Welcome to Fresh Fiction! Please tell us a little about yourself and your latest novel, UNSCRIPTED.
These past several years have been a time of transition for me. After writing with Janette Oke for going on a decade, she retired. I decided this was my last-best opportunity to do what I had always dreamed of ‘someday’ – writing for the screen as well as novels. So I obtained a degree in screenwriting and got to work. UNSCRIPTED is the outcome of these first experiences within the film world.
Both of the main characters are trying to prove something about themselves – Danny, that he wasn’t at fault for what landed him in jail and restart his career, and Megan, to show she can do things on her terms and still be successful. Talk a little bit about what their struggles tell readers about them as people.
There is a saying you often hear in the film world: ‘Hollywood likes to bury their dead while they are still breathing.’ I think Clark Gable was the first to say this, but I’m not sure. Anyway, what they mean by this is, many people are looking for an excuse to write you off. To be frank, I don’t see how anyone can survive this world without faith. As far as Danny goes, this was a real-life crisis faced by a friend. Danny is an orphan, and with his adopted brother he has dreamed since teendom to become a player in the world of film and television. But just as things began to come together, his brother and best friend demolishes his career and lands Danny in the Beverly Hills jail. The challenge for Danny is twofold: As you say, he has to find a way to restart his career. But equally important, he has to let go of his pain and rage, which means finding some way to forgive.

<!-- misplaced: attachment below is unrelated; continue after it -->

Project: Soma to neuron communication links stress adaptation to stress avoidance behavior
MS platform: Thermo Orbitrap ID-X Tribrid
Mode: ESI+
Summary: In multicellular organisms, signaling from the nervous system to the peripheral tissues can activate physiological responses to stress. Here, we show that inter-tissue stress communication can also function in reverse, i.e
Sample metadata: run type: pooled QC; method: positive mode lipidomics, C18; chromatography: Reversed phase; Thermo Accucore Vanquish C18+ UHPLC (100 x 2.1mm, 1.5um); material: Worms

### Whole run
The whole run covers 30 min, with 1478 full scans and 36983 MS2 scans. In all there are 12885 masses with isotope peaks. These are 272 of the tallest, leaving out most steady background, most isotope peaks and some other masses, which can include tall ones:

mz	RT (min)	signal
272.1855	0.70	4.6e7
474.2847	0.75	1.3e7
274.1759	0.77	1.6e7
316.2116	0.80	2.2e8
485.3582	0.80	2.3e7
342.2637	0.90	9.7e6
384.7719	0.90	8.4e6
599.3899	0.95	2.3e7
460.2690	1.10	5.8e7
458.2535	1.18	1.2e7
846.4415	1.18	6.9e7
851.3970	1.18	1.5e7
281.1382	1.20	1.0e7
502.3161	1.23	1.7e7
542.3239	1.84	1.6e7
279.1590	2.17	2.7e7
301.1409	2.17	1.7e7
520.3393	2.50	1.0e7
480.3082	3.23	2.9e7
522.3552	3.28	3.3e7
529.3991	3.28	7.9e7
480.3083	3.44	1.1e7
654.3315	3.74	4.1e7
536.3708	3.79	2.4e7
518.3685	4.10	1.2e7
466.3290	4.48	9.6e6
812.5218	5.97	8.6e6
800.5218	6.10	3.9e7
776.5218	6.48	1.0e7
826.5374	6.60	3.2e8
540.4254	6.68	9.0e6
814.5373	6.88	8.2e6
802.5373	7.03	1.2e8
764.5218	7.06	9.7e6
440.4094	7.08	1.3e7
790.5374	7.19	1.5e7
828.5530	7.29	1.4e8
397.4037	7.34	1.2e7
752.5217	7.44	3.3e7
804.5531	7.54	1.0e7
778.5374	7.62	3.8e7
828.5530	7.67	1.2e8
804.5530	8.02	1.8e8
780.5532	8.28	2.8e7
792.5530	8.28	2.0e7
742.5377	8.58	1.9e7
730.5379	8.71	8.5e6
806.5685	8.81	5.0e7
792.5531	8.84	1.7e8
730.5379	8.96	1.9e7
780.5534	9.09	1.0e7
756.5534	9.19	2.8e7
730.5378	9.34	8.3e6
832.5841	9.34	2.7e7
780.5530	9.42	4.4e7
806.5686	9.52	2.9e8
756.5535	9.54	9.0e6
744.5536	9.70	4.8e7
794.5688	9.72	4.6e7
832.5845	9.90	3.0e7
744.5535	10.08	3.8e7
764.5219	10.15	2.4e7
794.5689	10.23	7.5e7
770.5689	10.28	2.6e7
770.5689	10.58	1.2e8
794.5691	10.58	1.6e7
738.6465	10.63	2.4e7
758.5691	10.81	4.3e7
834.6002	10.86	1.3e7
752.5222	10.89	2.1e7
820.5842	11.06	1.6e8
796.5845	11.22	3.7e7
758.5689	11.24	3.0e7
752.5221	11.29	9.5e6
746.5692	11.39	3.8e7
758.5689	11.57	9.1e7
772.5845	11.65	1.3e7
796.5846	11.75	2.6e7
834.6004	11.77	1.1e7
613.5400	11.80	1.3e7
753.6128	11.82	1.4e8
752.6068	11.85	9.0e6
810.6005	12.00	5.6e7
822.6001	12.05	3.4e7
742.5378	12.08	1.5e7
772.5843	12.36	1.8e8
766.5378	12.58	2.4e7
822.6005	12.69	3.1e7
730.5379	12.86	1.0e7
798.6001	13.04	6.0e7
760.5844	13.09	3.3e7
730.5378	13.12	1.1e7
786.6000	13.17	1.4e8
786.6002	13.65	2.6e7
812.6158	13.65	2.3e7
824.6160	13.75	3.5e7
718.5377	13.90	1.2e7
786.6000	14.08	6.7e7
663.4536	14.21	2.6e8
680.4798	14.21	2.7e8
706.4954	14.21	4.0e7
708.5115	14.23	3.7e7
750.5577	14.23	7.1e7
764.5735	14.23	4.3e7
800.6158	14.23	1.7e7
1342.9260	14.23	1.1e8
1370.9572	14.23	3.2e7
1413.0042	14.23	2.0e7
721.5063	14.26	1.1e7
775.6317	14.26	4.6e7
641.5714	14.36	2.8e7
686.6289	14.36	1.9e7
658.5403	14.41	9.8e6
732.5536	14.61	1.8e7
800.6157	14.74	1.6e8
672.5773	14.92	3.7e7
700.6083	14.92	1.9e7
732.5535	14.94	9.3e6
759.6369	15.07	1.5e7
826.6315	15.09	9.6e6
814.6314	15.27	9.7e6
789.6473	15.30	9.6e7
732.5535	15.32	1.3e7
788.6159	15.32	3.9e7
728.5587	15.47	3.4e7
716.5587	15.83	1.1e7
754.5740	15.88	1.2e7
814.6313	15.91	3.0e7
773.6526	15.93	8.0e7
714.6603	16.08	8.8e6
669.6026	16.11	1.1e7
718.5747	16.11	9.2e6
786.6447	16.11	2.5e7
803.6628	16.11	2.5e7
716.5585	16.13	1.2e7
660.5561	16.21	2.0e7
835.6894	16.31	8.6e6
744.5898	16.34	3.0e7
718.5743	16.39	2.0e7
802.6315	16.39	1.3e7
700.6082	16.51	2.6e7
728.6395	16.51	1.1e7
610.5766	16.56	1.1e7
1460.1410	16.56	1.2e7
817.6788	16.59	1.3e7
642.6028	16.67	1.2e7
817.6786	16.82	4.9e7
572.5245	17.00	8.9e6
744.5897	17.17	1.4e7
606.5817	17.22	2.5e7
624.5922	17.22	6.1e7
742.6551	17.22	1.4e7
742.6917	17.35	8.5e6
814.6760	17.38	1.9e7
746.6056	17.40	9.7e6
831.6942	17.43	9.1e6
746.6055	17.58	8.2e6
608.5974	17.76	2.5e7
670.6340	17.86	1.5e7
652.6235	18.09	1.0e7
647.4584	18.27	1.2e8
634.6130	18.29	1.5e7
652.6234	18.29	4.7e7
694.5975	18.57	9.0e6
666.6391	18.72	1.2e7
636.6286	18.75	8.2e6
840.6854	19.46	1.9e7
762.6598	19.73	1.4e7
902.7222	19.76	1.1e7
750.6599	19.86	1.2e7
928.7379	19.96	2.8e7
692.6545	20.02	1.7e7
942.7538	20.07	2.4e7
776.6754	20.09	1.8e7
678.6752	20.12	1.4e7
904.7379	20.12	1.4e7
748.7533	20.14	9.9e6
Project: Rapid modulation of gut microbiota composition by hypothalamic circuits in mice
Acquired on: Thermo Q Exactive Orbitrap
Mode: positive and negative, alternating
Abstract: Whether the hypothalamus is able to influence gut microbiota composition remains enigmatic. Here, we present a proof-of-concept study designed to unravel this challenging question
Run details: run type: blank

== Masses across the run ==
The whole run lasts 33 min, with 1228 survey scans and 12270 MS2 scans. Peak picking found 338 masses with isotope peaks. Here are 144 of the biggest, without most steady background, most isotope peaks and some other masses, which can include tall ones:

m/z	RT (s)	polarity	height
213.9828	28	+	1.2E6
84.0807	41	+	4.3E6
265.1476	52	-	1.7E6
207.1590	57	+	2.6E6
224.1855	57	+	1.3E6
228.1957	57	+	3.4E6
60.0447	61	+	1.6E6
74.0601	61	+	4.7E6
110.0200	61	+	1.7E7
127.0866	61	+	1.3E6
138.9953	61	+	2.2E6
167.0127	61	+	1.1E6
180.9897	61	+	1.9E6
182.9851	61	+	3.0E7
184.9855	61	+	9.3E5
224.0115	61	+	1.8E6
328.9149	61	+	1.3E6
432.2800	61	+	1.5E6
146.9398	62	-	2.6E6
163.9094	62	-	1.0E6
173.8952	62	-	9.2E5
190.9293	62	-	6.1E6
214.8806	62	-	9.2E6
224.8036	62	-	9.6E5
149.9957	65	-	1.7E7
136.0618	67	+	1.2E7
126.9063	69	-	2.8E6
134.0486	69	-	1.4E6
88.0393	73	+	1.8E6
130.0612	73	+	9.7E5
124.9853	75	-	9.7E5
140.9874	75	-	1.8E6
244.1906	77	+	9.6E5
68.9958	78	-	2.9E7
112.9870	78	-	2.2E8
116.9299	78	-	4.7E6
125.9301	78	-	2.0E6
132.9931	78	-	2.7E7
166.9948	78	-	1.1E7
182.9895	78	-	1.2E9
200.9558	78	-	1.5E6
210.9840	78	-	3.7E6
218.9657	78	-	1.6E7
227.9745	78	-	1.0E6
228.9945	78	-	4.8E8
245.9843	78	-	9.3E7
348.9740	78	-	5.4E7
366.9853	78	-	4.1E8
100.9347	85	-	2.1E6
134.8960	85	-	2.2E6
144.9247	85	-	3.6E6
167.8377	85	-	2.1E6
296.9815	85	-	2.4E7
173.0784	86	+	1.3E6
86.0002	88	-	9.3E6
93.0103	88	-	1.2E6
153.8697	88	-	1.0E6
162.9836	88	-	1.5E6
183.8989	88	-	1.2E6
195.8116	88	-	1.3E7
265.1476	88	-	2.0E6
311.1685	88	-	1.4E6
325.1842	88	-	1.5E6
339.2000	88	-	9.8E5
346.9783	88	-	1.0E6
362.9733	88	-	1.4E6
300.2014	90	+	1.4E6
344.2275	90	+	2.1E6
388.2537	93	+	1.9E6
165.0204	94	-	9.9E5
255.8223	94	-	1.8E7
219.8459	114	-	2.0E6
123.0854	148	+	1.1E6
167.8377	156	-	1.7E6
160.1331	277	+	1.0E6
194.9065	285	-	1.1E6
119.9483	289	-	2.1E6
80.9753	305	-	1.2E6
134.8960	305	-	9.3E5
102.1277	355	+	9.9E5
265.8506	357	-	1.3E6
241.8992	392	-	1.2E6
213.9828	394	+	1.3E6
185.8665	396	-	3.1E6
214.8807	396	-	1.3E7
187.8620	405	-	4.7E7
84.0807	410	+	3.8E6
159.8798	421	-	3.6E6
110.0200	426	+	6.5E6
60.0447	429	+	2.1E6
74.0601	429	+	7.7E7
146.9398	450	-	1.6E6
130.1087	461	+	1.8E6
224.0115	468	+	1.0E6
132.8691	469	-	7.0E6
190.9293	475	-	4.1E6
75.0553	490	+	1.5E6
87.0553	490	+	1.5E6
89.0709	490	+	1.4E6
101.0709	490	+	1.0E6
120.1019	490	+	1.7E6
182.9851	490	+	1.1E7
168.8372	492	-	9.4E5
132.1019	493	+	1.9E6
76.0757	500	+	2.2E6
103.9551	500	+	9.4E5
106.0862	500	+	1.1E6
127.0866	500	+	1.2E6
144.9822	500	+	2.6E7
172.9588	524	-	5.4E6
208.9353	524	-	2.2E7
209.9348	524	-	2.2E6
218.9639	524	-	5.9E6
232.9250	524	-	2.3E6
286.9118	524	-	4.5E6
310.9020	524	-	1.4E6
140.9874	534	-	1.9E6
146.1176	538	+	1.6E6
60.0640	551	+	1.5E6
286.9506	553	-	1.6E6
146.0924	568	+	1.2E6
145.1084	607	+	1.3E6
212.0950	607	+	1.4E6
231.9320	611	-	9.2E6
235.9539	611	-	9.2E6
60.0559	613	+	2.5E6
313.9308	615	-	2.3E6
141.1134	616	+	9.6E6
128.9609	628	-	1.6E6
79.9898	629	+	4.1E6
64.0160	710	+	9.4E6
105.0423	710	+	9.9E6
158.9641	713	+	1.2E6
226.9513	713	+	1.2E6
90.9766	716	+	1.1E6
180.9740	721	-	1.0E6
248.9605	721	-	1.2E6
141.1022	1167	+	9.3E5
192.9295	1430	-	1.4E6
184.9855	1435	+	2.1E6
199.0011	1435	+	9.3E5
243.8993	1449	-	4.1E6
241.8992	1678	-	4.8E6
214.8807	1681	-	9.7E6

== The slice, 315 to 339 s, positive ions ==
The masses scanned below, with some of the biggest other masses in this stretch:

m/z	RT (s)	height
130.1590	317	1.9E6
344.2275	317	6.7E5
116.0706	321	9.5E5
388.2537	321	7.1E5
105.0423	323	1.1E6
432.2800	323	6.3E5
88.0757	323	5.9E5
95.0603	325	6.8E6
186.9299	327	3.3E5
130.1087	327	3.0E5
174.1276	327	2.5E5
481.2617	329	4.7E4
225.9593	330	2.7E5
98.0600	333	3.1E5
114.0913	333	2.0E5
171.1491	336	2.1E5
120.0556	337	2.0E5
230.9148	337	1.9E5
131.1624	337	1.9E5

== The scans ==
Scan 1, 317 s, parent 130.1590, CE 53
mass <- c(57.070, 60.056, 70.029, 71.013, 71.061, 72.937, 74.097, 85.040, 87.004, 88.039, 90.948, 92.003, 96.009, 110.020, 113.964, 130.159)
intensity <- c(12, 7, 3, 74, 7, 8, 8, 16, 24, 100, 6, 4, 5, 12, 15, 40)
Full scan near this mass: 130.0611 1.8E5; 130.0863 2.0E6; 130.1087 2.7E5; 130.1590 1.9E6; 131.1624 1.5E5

Megan is a high achiever, a young attorney who took aim for entertainment law and won the prize…Only to discover that the reality was a poisoned chalice. So now Megan is struggling to find some way, somehow, that she might hold onto a fragment of her dream, and also hold onto all the elements that make up who she is…who she wants to be…who she wants to become. Not just a lawyer, but a good and caring individual.
UNSCRIPTED is set against the backdrop of Hollywood. What sort of research did you do into filmmaking and the Hollywood lifestyle?
Research specific to this story? An interesting question.
First of all, my experiences have really begun to accelerate, and it was time to write this first LA-based story. So the actual LA settings and the film world and the cable network, all this came together quite smoothly.
There were two areas where I had to research quite a lot. The first was with entertainment law. It ended up being kind of funny because as I was writing these scenes – and let’s be frank, I’m not a fan of most LA entertainment lawyers – I ended needing. . . You guessed it. An entertainment lawyer. One of my screenplays was acquired by the producer of the Shrek film series and co-producer of the Ironman series. At this level, with a production budget of around thirty million dollars, having an entertainment lawyer in your corner is essential. So friends introduced me to several, and I signed with the attorney – and friend – of Debbie Macomber. And he’s been great. So there are diamonds among all the. . .
I’ll let you finish that sentence.